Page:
What a mess.

      1. Yep, that’s what I figured.

        So why add point of inflection if there’s no calculus involved? Just button pressing. I wonder what VCAA’s thoughts on the pseudocode for finding the point of inflection are? (As an aside, Mathematica has no ‘Point of Inflection’ command, so I wonder how those students using Mathematica are meant to write code for finding it when the second derivative is not required (*) ?)

        It’s a great pity that the [insert pejorative term] responsible for this mess was not forced to publicly explain and answer questions from teachers. Or, in his absence (an otherwise very welcome and long-overdue absence where he can hopefully cause no further damage), it’s a pity that the writing panel can’t be lined up against the wall *ahem* I mean sat down and publicly interrogated by teachers (**). Under a nice hot lamp. But that would require accountability, and when it comes to accountability, VCAA can’t count.

        The Study Design never makes it clear that it’s referring to non-stationary points of inflection. A serviceable Methods teacher would assume that the SD statements refer to stationary points of inflection (I wonder how many Methods teachers know that stationary points of inflection are simply a special type of point of inflection?) This needed to be explicitly stated in the Study Design. And the natural language of concavity is not mentioned in the Study Design or the MAV presentations (and not mentioned in Specialist either) – admittedly a minor quibble compared to the explicit advice that calculus is not required for finding PI’s.

        I dislike how MacNeill has responded to the new Study Design. Nevertheless, I accept that:
        1) It’s not his curriculum.
        2) He’s forced to toe the VCAA party line (regardless of what his personal opinion might be) and pretend like there’s nothing wrong with it.
        I just really wish MacNeill would give more clarity. A detailed supplement would be an enormous help.

        I find it morbidly fascinating that despite VCAA’s algorithmic pseudocode computational thinking fetish, at the end of the day all it really wants is students pressing buttons. Point of inflection is exhibit alpha (English alphabet is exhausted).

        * Many students will probably (unnecessarily) buy Mathematica code that sings and dances and finds points of inflection and requires no mathematical understanding.

        ** Although my understanding is that the Study Design was presented to the panels as pretty much finalised, and that most members of the panels were purely tokenistic. Only an idiot would go on one of those writing panels thinking that they would be part of a genuine process and that their input would be taken seriously.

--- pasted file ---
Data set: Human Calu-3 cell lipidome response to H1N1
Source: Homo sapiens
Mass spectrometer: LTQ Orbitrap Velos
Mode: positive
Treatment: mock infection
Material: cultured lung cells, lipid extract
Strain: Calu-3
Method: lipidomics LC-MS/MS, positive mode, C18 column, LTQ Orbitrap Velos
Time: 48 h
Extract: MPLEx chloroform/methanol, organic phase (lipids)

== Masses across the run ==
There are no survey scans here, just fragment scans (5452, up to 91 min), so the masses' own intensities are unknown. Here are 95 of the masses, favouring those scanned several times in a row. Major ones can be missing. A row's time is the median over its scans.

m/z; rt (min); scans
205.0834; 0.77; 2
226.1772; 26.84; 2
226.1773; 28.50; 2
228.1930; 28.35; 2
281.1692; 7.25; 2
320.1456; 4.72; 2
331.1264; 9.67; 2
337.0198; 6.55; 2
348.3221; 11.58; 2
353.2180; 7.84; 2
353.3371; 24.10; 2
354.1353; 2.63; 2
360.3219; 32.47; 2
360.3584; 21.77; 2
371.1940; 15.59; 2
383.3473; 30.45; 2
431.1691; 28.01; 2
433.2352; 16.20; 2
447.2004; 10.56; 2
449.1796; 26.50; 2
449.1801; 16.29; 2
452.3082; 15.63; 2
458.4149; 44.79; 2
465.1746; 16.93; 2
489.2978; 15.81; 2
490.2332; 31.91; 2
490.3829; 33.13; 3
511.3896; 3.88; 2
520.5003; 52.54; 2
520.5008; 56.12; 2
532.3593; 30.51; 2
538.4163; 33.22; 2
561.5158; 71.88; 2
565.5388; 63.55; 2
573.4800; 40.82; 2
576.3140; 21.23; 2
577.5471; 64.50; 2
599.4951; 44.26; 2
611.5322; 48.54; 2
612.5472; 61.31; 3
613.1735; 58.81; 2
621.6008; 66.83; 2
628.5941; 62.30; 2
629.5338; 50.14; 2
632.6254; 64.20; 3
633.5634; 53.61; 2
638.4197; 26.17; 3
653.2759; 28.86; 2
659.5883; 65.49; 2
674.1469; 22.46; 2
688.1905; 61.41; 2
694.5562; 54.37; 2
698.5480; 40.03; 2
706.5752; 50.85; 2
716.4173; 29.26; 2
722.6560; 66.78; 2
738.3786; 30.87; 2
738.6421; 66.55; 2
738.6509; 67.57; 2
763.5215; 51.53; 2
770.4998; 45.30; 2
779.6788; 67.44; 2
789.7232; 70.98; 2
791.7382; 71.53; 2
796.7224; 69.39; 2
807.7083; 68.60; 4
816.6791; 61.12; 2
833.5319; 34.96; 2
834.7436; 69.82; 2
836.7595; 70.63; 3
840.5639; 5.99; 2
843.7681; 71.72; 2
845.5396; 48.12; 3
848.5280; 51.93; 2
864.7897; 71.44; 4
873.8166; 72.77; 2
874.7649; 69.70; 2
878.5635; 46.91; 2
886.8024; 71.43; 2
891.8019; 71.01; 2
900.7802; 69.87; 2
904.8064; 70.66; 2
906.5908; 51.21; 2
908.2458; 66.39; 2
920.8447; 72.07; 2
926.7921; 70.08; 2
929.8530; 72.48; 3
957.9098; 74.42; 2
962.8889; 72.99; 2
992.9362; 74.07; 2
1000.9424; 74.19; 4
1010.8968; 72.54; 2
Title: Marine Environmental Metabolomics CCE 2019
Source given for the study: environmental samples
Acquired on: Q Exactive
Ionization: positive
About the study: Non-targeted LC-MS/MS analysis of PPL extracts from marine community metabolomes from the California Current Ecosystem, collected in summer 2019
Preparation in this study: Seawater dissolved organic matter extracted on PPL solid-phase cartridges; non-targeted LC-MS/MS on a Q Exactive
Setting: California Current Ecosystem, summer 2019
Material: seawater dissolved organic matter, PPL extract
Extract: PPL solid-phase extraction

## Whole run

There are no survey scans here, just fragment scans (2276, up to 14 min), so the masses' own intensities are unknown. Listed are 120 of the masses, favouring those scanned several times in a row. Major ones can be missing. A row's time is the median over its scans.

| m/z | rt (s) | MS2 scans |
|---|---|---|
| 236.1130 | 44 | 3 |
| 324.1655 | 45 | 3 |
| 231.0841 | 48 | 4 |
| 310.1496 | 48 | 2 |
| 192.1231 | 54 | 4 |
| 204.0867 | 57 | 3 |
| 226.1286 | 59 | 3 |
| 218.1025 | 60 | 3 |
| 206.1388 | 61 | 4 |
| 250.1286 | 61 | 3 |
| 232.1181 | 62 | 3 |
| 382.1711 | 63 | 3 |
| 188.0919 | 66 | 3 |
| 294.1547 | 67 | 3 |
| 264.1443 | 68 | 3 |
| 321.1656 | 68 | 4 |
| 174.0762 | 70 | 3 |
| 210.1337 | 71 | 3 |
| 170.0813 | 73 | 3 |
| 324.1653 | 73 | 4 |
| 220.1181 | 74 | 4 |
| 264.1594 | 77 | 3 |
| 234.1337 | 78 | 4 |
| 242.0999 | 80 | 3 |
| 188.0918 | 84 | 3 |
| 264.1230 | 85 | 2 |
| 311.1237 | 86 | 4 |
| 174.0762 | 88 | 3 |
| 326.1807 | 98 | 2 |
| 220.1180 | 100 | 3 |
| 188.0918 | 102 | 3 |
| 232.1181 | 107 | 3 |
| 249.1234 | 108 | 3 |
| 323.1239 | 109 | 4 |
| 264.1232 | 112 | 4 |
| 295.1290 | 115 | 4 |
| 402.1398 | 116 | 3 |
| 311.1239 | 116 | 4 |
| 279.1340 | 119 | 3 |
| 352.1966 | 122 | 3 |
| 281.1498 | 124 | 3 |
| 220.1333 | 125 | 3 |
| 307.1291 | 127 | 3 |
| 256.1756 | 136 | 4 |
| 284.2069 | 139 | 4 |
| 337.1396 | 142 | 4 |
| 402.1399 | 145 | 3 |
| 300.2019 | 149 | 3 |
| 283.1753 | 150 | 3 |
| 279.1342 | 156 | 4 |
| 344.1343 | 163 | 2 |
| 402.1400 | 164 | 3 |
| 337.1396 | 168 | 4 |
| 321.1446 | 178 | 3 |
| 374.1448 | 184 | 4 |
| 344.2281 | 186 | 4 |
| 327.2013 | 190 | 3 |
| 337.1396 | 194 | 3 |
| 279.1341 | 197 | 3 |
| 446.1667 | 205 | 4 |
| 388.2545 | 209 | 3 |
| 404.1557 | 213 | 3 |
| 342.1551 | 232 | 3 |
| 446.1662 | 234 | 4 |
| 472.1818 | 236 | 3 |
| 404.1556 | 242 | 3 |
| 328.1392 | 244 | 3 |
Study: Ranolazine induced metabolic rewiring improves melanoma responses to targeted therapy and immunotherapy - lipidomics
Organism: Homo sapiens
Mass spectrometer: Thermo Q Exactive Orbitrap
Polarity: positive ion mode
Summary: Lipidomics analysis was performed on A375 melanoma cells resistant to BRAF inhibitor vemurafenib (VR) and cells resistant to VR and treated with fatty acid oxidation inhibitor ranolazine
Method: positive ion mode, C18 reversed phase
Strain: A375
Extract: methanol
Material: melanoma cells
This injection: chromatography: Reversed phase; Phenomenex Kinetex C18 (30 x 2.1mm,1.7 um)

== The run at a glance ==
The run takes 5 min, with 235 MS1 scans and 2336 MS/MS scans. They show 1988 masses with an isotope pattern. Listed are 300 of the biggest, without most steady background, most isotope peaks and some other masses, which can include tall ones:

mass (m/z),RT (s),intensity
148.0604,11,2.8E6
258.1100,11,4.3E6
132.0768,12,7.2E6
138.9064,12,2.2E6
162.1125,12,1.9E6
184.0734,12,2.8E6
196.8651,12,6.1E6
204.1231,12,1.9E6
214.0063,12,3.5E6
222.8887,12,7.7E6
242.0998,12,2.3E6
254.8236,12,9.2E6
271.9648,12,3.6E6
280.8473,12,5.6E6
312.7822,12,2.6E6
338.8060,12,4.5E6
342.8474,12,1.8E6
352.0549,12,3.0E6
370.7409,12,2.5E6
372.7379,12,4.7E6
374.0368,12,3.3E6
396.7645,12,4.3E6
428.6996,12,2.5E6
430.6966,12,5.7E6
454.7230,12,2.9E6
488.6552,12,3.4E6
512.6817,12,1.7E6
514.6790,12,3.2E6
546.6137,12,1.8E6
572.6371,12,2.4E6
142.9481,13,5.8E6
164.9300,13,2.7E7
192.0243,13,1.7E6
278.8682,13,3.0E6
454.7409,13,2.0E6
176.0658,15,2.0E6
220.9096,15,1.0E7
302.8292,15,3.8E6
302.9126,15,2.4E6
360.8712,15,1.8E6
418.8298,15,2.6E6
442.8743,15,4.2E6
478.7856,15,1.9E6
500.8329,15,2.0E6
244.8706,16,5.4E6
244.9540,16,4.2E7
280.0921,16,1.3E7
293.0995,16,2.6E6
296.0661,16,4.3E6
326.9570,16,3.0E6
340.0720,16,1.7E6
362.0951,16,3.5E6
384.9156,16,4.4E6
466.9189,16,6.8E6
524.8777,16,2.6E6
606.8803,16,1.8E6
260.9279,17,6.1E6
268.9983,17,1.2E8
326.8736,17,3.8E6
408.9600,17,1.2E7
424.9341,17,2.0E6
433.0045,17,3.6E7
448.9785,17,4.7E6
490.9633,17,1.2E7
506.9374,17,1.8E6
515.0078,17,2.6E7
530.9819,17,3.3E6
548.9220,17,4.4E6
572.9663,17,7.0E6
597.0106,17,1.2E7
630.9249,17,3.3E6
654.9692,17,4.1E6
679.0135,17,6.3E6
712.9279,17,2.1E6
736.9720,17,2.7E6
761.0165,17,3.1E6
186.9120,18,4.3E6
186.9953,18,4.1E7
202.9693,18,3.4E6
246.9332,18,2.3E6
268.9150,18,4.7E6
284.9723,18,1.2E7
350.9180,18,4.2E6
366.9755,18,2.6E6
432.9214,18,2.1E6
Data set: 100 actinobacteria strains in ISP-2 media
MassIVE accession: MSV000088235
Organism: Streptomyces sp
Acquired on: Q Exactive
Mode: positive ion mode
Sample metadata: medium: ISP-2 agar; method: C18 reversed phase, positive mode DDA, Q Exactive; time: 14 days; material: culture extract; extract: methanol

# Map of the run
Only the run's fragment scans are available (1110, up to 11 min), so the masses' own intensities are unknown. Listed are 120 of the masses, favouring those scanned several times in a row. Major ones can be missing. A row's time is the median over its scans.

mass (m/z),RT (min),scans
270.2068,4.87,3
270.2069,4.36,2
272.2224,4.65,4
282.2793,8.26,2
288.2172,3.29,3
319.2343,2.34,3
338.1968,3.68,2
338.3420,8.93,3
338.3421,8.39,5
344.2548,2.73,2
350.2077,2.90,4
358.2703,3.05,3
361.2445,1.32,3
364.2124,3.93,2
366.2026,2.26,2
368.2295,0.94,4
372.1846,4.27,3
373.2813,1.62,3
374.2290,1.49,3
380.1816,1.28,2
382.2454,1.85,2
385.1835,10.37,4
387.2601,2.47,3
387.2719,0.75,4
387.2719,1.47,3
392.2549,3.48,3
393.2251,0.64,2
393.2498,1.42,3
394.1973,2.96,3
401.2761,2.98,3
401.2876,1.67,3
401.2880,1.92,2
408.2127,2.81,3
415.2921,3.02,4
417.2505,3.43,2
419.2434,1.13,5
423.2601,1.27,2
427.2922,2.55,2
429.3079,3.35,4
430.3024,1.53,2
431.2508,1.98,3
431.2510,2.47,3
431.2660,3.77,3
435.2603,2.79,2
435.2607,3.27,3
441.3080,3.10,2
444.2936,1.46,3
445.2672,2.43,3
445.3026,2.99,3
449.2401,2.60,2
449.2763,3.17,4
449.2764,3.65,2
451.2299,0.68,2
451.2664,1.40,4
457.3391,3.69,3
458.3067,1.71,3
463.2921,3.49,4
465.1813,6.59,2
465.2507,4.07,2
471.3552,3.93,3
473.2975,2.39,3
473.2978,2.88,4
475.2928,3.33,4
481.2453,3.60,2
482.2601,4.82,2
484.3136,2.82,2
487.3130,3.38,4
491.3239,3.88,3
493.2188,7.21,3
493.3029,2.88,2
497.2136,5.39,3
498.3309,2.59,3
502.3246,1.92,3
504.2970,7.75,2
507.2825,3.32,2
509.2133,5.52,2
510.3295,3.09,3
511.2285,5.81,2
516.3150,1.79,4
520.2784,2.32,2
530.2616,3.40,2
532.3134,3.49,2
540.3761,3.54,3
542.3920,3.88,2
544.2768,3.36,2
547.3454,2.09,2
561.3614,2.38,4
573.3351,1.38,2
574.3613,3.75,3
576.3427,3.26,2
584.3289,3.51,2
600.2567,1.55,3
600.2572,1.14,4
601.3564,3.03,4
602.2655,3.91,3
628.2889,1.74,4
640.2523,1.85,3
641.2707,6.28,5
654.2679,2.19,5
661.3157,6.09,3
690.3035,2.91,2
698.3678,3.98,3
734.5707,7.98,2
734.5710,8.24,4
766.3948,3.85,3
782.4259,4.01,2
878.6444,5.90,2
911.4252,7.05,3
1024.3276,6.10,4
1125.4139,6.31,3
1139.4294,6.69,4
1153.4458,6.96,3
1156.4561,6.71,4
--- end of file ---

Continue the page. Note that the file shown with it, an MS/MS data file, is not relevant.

1. Ideally, MacNeill would have told VCAA that the Study Design was a mess and that it needed to be retracted and re-written. Re-written by people that had a clue, not VCAA stooges and patsies.

            But that was never gonna happen.

            What should have – realistically – happened (and it’s not yet too late to happen) is that a supplement got written that provided all of the missing details and gave clarity. Top of the list would be that the double derivative IS required for finding a point of inflection. And examples given. MacNeill should be actively promoting the calculus behind the point of inflection, not pretending that the second derivative is not required.

            MacNeill inherited the content of the new Study Design from a [insert pejorative term]. No buck. His interpretation and clarification of that content is where the buck stops. On that score, I have zero charity. I think he means well, but he’s made a mess of things so far. Including his allowing of Garner’s idiotic and
            supercilious statement that ‘median is deleted but 50th percentile may still appear’.

            1/3 of his presentation was on content, 2/3 was on assessment. That’s beyond stupid. 95% of the presentation should have been on the content (clarification and interpretation), 5% on assessment.

  2. I cannot open the PowerPoint transcript. At 45:10, MacNeill implying that decomposition was just a part or technique of algorithmic thinking is not palatable. Do these guys just think of divide-and-conquer algorithms? What about even such basic topics as polar decomposition of a complex number? Or, a bit more advanced, paving, at least not obstructing, the students’ path towards understanding the idea of a bivariate function that only depends on the distance from the origin? Pure and applied mathematicians alike, I imagine, would be offended.